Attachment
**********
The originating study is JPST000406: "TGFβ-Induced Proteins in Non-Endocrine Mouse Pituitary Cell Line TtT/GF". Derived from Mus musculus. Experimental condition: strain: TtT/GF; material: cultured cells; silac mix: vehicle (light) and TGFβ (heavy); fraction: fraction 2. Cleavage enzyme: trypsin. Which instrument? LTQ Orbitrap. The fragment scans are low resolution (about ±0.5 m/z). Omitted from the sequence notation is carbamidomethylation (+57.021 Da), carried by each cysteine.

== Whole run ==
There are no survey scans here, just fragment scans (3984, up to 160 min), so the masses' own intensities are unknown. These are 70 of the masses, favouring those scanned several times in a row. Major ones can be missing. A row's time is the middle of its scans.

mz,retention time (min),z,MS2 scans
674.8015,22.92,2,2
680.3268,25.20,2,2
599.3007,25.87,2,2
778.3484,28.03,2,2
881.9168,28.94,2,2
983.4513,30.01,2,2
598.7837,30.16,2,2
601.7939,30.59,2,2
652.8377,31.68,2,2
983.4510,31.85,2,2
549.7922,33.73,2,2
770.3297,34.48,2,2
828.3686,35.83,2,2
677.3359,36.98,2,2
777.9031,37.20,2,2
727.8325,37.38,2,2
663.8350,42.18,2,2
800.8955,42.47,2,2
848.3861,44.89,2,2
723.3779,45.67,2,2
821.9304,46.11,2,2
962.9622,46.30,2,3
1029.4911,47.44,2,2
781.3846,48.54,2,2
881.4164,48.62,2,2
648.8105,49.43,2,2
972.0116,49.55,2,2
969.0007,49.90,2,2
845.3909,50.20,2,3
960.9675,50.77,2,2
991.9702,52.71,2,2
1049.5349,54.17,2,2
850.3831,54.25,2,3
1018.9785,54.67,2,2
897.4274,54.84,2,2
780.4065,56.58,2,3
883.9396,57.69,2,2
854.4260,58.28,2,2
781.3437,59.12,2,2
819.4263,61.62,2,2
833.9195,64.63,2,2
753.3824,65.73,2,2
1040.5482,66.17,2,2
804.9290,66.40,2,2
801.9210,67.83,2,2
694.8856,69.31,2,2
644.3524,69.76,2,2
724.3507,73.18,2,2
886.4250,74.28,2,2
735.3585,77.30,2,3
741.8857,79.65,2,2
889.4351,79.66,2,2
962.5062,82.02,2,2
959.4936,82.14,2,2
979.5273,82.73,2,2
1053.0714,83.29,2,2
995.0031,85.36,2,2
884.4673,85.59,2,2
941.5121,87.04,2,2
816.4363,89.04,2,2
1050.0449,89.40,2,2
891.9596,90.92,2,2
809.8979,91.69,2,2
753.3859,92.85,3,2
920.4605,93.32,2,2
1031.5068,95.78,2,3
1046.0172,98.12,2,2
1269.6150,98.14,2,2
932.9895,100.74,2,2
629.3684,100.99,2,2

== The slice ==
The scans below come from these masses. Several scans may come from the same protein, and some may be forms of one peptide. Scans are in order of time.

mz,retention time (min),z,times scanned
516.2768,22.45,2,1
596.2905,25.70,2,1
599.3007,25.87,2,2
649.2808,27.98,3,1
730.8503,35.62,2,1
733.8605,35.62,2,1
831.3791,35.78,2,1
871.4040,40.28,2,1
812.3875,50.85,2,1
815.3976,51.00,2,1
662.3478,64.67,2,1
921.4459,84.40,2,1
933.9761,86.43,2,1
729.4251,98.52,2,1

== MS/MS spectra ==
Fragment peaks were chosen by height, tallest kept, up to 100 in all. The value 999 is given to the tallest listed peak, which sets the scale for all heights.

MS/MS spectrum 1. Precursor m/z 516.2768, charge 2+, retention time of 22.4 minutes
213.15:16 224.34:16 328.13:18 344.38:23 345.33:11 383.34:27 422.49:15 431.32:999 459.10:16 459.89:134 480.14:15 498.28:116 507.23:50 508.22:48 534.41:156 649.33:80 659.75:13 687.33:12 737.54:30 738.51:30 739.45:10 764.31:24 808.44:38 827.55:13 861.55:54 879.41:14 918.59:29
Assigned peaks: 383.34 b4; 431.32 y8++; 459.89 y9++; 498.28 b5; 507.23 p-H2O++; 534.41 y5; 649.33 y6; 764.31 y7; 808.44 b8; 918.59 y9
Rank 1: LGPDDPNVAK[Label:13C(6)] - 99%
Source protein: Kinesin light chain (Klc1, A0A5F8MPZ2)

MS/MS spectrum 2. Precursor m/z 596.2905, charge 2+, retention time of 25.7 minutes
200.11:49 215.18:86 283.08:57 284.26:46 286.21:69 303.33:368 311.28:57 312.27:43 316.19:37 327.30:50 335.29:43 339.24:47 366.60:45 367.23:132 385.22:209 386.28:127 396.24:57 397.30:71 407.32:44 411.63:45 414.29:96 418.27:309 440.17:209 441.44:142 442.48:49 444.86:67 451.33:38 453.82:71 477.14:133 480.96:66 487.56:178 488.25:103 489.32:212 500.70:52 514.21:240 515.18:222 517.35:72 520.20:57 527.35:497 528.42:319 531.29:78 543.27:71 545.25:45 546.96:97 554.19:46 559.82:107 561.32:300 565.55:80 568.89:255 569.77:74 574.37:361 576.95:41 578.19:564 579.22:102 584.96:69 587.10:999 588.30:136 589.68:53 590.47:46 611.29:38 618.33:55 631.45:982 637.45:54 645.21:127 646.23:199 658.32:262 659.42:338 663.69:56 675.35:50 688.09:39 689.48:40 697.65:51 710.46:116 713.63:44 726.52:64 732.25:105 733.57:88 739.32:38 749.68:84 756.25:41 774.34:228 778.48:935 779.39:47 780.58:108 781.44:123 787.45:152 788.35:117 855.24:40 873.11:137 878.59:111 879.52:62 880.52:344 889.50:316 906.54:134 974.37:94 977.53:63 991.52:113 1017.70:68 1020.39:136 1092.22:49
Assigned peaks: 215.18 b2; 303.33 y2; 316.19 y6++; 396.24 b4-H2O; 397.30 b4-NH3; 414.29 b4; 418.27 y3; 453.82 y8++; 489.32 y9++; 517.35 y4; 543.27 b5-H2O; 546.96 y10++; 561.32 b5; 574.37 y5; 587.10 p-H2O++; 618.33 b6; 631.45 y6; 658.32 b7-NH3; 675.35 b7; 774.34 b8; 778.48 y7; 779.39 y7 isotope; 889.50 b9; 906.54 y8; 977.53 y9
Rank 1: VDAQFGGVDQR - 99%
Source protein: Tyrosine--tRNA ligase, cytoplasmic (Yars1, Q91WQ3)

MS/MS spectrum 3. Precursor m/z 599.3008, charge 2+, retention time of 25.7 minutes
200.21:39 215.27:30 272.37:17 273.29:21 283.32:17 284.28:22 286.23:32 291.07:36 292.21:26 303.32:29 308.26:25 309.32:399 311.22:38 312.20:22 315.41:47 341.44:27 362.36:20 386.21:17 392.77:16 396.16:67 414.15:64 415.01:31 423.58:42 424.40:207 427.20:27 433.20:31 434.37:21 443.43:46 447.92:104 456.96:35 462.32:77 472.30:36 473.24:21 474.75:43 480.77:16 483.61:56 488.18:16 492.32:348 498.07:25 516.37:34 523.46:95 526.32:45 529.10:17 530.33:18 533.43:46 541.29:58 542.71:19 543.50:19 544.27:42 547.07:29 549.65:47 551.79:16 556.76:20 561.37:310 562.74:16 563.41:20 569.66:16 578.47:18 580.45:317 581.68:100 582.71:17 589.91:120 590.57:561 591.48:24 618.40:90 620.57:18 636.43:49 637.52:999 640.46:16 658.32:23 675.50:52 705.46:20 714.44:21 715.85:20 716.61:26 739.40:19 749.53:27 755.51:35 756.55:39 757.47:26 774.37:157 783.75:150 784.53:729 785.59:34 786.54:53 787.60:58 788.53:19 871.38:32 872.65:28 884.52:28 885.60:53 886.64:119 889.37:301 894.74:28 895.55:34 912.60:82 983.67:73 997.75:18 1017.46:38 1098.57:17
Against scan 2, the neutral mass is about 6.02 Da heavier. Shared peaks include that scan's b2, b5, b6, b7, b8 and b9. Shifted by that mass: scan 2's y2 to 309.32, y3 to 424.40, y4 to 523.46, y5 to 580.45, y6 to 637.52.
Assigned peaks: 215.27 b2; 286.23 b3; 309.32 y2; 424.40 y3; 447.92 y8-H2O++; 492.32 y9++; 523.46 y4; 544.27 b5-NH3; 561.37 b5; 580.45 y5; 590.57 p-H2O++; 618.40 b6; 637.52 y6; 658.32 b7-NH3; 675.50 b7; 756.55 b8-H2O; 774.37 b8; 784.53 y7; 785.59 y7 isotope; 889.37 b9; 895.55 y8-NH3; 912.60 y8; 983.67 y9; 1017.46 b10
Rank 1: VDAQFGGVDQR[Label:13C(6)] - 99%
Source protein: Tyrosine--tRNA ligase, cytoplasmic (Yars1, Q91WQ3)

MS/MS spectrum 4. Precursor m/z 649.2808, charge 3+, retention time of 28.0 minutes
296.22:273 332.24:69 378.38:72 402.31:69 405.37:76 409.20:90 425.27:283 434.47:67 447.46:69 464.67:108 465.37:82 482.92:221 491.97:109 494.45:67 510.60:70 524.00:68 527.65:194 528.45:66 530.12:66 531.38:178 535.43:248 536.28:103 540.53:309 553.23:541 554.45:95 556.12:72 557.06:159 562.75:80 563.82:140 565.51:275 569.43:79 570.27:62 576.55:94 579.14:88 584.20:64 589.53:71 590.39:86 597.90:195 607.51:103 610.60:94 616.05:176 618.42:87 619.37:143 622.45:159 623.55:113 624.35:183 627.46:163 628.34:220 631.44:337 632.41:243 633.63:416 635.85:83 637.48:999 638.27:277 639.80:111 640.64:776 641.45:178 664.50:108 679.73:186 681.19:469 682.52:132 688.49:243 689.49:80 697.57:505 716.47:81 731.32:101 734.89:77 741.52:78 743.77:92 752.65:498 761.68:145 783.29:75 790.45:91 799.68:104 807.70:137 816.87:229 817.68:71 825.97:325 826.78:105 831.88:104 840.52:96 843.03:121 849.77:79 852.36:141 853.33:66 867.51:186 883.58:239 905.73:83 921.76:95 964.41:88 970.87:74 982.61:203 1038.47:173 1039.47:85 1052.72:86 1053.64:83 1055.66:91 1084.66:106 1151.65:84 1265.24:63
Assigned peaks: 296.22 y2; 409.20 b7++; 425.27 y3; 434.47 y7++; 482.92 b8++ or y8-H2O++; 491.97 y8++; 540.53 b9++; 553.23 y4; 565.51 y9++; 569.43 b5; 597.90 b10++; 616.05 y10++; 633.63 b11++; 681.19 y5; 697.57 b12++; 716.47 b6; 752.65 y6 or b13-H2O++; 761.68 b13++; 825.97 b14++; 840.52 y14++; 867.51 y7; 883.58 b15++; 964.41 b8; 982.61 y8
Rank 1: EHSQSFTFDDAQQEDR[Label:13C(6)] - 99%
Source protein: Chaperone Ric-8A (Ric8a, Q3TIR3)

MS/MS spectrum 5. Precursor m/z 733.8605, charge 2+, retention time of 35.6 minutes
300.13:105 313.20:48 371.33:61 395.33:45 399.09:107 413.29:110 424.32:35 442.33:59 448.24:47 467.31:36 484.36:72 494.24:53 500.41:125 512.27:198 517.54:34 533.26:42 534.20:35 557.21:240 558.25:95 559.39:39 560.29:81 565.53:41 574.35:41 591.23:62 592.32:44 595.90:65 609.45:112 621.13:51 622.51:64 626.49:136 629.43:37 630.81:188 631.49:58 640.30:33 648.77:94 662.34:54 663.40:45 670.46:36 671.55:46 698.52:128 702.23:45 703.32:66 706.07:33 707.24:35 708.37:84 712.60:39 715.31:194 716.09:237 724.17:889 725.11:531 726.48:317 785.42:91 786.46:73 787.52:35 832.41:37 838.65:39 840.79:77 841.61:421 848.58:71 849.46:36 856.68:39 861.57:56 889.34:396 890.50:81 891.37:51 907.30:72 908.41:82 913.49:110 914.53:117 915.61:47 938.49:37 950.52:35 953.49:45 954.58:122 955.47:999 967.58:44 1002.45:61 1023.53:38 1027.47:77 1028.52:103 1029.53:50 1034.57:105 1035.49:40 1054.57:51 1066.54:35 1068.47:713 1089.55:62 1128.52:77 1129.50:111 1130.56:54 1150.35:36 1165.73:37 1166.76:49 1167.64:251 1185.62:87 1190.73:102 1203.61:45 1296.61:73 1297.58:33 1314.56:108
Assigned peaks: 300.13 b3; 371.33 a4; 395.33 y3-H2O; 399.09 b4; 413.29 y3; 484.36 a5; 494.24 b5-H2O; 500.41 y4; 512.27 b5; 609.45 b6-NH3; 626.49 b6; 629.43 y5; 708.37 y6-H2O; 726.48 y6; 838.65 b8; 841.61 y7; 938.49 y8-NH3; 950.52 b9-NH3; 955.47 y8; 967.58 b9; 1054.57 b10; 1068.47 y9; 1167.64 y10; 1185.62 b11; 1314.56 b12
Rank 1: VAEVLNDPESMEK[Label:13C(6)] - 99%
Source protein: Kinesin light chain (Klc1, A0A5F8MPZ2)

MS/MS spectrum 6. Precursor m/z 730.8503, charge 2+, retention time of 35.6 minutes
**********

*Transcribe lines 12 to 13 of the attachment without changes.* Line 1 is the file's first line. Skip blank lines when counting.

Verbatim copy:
601.7939,30.59,2,2
652.8377,31.68,2,2